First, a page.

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Thursday, 2 July 2020

MGF instrument cowl repair


The cowl over the instrument cluster on our MGF was broken and showed large cracks.
"Luckily"the fixing clips at the rear had also broken, so I could remove the cowl easily by unscrewing the front. The rear clips seem to have been screwed in from the rear of the dashboard before the air ducts were assembled. Extremely hard to reach. What were they thinking when they designed that? 
I glued the cracks with epoxy glue. The gaps were filled with a polyester filler.
Underneath I strengthened the cowl by glueing thin metal strips to the plastic.
It was hard to sand the repair to make the joint invisible.
I used a textured coating to cover the joints. At first I thought it didn't work
But after several coats a regular texture covered the cowl.
With the cowl refitted the repair is hardly visible. If I want I can cover the cowl with cloth or some other material later. If I find the cowl rattles I'think I might fix the rear with one or two magnets. 

Tuesday, 23 June 2020

Austin A55 pickup Carburettor fix

Don't you think the MGB Rostyles look rather funky on the pickup? This is an experiment to see how a larger size of tyres would work to limit the revolutions at motorway speeds. They do make an improvement, but steering is too heavy, so the experiment is still going on. Meanwhile the car was running rather too rich while the adjustment was at its leanest setting. Clearly something was wrong with the SU carburettor.  
So I ordered the correct needle, spring and jet assembly and a set of gaskets. 
I could determine the carburettor was the correct one as the indentification label states: AUD40.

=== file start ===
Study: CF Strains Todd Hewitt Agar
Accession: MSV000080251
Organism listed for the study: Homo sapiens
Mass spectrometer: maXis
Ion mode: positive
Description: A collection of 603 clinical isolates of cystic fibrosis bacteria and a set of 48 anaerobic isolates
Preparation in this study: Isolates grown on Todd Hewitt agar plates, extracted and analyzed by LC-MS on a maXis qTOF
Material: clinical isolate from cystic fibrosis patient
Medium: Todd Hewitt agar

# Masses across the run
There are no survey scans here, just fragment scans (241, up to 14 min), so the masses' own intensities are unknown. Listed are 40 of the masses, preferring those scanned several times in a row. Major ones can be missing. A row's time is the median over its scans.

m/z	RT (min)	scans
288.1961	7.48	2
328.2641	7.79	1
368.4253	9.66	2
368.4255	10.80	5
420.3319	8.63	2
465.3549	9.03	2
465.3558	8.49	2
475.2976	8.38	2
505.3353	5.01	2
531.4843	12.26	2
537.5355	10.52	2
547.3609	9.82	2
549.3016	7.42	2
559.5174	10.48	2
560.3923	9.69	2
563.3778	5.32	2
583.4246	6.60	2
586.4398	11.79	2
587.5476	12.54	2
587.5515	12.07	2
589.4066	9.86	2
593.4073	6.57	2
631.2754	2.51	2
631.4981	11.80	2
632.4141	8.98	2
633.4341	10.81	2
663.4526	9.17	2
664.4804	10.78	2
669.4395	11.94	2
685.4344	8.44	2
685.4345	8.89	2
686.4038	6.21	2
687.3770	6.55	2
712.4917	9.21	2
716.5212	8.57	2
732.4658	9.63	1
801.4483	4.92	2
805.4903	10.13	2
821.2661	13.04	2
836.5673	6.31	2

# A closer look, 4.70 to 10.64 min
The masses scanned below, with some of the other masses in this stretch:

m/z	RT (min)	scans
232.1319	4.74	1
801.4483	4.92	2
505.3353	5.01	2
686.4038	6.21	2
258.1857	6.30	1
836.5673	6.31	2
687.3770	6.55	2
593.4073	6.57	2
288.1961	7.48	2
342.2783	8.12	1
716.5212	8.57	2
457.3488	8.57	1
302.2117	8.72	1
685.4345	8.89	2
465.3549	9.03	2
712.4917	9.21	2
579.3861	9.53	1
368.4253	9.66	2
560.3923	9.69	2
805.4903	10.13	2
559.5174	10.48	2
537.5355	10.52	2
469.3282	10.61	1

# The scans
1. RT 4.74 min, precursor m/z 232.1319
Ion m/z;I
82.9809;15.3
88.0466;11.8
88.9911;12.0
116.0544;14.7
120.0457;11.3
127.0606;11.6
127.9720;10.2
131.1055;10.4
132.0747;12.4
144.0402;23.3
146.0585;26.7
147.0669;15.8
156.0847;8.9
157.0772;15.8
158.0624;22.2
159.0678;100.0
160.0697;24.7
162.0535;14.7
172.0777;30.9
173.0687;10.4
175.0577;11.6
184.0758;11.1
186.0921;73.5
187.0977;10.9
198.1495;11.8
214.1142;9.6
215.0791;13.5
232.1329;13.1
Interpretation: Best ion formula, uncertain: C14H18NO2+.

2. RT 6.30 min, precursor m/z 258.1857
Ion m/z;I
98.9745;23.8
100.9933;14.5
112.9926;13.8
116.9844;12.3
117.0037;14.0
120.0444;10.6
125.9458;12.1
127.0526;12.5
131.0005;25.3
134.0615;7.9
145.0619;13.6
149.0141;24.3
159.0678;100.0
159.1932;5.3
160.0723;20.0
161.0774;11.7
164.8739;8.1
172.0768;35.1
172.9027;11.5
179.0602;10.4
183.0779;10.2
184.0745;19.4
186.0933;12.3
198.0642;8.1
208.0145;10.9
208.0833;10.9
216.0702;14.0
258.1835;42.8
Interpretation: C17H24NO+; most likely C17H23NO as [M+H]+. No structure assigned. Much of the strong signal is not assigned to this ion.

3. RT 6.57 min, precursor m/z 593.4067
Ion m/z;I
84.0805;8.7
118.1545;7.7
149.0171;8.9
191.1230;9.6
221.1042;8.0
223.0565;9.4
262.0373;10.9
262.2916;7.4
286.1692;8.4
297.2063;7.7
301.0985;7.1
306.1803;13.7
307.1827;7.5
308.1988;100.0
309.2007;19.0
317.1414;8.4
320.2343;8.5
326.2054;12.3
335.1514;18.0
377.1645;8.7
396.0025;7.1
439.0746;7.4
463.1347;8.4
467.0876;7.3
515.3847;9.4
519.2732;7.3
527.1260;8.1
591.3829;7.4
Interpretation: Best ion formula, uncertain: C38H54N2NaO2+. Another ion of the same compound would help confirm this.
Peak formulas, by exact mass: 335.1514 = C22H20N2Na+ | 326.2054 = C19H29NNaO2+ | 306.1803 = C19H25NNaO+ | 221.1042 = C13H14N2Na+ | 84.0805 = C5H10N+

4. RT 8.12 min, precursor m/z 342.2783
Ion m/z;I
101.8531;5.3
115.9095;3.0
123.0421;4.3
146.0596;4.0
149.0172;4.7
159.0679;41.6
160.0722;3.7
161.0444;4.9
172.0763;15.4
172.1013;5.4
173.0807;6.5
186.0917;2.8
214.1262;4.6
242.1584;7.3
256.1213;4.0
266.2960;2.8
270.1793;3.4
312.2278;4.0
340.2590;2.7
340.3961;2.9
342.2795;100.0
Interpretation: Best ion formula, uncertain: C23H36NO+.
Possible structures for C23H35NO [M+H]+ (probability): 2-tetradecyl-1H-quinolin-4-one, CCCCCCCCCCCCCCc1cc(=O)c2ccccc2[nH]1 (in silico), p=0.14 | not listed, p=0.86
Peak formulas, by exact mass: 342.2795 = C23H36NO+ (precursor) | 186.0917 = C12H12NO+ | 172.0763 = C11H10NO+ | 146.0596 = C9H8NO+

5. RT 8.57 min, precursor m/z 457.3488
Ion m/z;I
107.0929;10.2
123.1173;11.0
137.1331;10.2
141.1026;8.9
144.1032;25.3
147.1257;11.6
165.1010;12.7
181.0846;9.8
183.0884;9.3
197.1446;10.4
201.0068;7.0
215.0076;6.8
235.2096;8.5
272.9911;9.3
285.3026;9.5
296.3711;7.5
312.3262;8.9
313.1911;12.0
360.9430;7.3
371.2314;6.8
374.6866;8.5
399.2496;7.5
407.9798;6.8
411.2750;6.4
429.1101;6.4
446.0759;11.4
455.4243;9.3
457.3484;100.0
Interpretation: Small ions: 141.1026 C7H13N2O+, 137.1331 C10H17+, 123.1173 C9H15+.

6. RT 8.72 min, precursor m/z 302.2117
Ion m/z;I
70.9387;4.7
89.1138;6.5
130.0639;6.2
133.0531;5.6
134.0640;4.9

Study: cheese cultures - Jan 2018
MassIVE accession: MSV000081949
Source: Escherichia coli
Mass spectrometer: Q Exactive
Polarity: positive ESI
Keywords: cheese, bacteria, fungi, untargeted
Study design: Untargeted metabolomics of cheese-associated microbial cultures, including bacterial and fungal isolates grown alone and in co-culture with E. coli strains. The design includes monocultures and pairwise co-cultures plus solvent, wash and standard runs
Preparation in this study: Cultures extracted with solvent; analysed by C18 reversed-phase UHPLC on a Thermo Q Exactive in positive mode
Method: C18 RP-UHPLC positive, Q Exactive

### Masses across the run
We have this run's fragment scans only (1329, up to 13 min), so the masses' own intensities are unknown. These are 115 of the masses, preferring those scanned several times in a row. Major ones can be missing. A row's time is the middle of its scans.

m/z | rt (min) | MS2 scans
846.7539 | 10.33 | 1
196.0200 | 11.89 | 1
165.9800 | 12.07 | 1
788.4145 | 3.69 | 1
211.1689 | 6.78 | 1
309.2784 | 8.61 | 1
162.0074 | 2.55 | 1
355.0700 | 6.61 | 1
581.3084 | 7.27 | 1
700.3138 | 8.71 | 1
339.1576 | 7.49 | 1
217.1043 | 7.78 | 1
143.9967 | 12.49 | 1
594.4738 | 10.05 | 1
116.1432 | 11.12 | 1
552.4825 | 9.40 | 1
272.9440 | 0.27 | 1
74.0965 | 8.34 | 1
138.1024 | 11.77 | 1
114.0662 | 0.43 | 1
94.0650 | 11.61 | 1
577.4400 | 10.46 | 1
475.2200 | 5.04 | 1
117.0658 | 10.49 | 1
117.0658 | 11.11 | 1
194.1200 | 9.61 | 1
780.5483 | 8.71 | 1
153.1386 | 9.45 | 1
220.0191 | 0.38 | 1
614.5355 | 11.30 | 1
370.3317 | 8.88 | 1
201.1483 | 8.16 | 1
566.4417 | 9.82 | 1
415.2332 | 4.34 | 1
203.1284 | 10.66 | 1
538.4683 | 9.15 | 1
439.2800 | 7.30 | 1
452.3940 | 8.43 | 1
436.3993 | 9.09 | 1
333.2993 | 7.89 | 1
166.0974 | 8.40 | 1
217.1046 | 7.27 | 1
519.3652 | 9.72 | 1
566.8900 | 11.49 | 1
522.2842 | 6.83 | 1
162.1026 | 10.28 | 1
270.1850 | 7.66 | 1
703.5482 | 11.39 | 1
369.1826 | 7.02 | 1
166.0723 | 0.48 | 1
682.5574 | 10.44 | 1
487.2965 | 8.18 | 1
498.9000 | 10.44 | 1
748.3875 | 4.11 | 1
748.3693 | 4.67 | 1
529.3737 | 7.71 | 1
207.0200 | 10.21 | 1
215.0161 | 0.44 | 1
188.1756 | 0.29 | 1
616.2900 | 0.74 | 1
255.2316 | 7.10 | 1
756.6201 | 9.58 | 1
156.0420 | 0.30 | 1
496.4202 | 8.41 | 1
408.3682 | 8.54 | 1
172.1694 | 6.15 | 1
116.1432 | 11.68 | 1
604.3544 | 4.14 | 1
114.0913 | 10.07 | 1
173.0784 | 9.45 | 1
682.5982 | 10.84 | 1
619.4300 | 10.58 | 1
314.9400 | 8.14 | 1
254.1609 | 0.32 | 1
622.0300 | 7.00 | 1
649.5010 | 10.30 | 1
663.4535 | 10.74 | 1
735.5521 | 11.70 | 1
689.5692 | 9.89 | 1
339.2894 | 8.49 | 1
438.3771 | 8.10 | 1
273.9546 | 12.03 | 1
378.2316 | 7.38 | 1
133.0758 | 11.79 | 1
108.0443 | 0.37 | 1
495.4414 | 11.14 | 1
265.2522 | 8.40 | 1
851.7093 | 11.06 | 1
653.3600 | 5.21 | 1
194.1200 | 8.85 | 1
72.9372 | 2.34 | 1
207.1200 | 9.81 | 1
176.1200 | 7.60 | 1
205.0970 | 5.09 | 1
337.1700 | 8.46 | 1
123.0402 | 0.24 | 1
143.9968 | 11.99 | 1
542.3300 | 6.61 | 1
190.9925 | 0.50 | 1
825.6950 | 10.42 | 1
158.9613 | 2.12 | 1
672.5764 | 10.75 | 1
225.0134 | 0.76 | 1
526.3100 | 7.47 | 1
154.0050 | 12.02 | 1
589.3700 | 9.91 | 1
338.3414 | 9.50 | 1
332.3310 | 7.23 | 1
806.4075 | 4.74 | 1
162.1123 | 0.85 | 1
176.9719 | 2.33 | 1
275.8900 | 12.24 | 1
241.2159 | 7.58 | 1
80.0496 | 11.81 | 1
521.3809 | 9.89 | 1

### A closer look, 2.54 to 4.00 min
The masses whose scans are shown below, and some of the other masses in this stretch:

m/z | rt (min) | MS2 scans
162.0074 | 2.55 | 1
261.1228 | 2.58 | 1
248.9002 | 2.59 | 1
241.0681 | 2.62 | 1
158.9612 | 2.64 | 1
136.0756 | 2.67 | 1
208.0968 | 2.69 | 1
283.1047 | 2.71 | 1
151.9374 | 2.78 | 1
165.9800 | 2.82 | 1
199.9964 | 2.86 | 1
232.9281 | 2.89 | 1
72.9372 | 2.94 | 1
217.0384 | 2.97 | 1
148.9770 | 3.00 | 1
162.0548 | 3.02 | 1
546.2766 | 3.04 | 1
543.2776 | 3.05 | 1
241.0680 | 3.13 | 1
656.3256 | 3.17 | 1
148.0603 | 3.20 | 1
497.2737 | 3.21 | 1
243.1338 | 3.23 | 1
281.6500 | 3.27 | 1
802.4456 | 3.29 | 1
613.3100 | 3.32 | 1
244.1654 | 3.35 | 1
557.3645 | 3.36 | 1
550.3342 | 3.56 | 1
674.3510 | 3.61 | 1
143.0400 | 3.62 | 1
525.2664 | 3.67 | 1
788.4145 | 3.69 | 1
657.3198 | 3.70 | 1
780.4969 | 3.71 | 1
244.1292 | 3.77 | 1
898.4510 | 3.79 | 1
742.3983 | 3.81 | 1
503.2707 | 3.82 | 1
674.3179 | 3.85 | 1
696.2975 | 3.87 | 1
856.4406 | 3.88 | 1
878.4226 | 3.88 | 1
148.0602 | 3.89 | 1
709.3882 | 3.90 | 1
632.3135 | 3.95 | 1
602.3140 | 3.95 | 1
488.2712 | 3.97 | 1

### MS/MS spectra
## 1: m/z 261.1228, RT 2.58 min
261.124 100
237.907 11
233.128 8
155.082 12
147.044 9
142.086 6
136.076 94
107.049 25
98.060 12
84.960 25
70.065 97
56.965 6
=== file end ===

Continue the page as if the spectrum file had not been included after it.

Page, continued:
Taking the assembly apart showed some missing gaskets, so maybe an air leak was causing the problem.
Still I checked the SU and replaced the needle, Jet and spring with the correct items.
The needle was firmly stuck in place and also the Jet needed some heat to be dislodged from the float chamber. The needle valve worked fine, so I left that in place. 
Strangely the vacuum chamber seemed to be slightly out of true as the piston would not slide down as intended, so I used one from another SU. Now the piston works perfectly.  
After reassembly the SU didn't look much different, but after adjustment and a test drive I could discern a big improvement. Job done!
Meanwhile I decided that 175/14 tires were too wide as the steering seemed too heavy, so the final verdict was to fit 16/14 size tires. This is the correct replacement size anyway. 
 One of the old tires looked fine, but when fitted to the spare it blew off the rim because there was a break in the cord. The new tires look much better and drive better than the old tires. 


Friday, 5 June 2020

Austin Pickup adjusting adjusters

 The new brake adjuster had arrived, so it was time to remove the temporary bodge.
 This was the temporary fix I found on the car. It didn't work well anymore, so I was happy to receive the new adjuster. 
 Fitting the new shiny item was easy. Now I could adjust the brakes and the pedal is quite firm. I like that.  


The brakes work much better now. I would almost say they work well. Now we'll make a start at collecting the parts to perform a proper brake rebuild. 
Now we can start hauling stuff. 


Wolseley 18/85 service and creeky balljoint cure


Again it was time for a biennial service job on the Wolseley. Oil and filter were changed and the other fluids checked. 
Also the brakes were inspected, cleaned and inspected.  Look how similar these brakes seem compared to the A55 pickup.
At the front a good clean was all we could do. The brakepads were fine and the pistons all moved freely.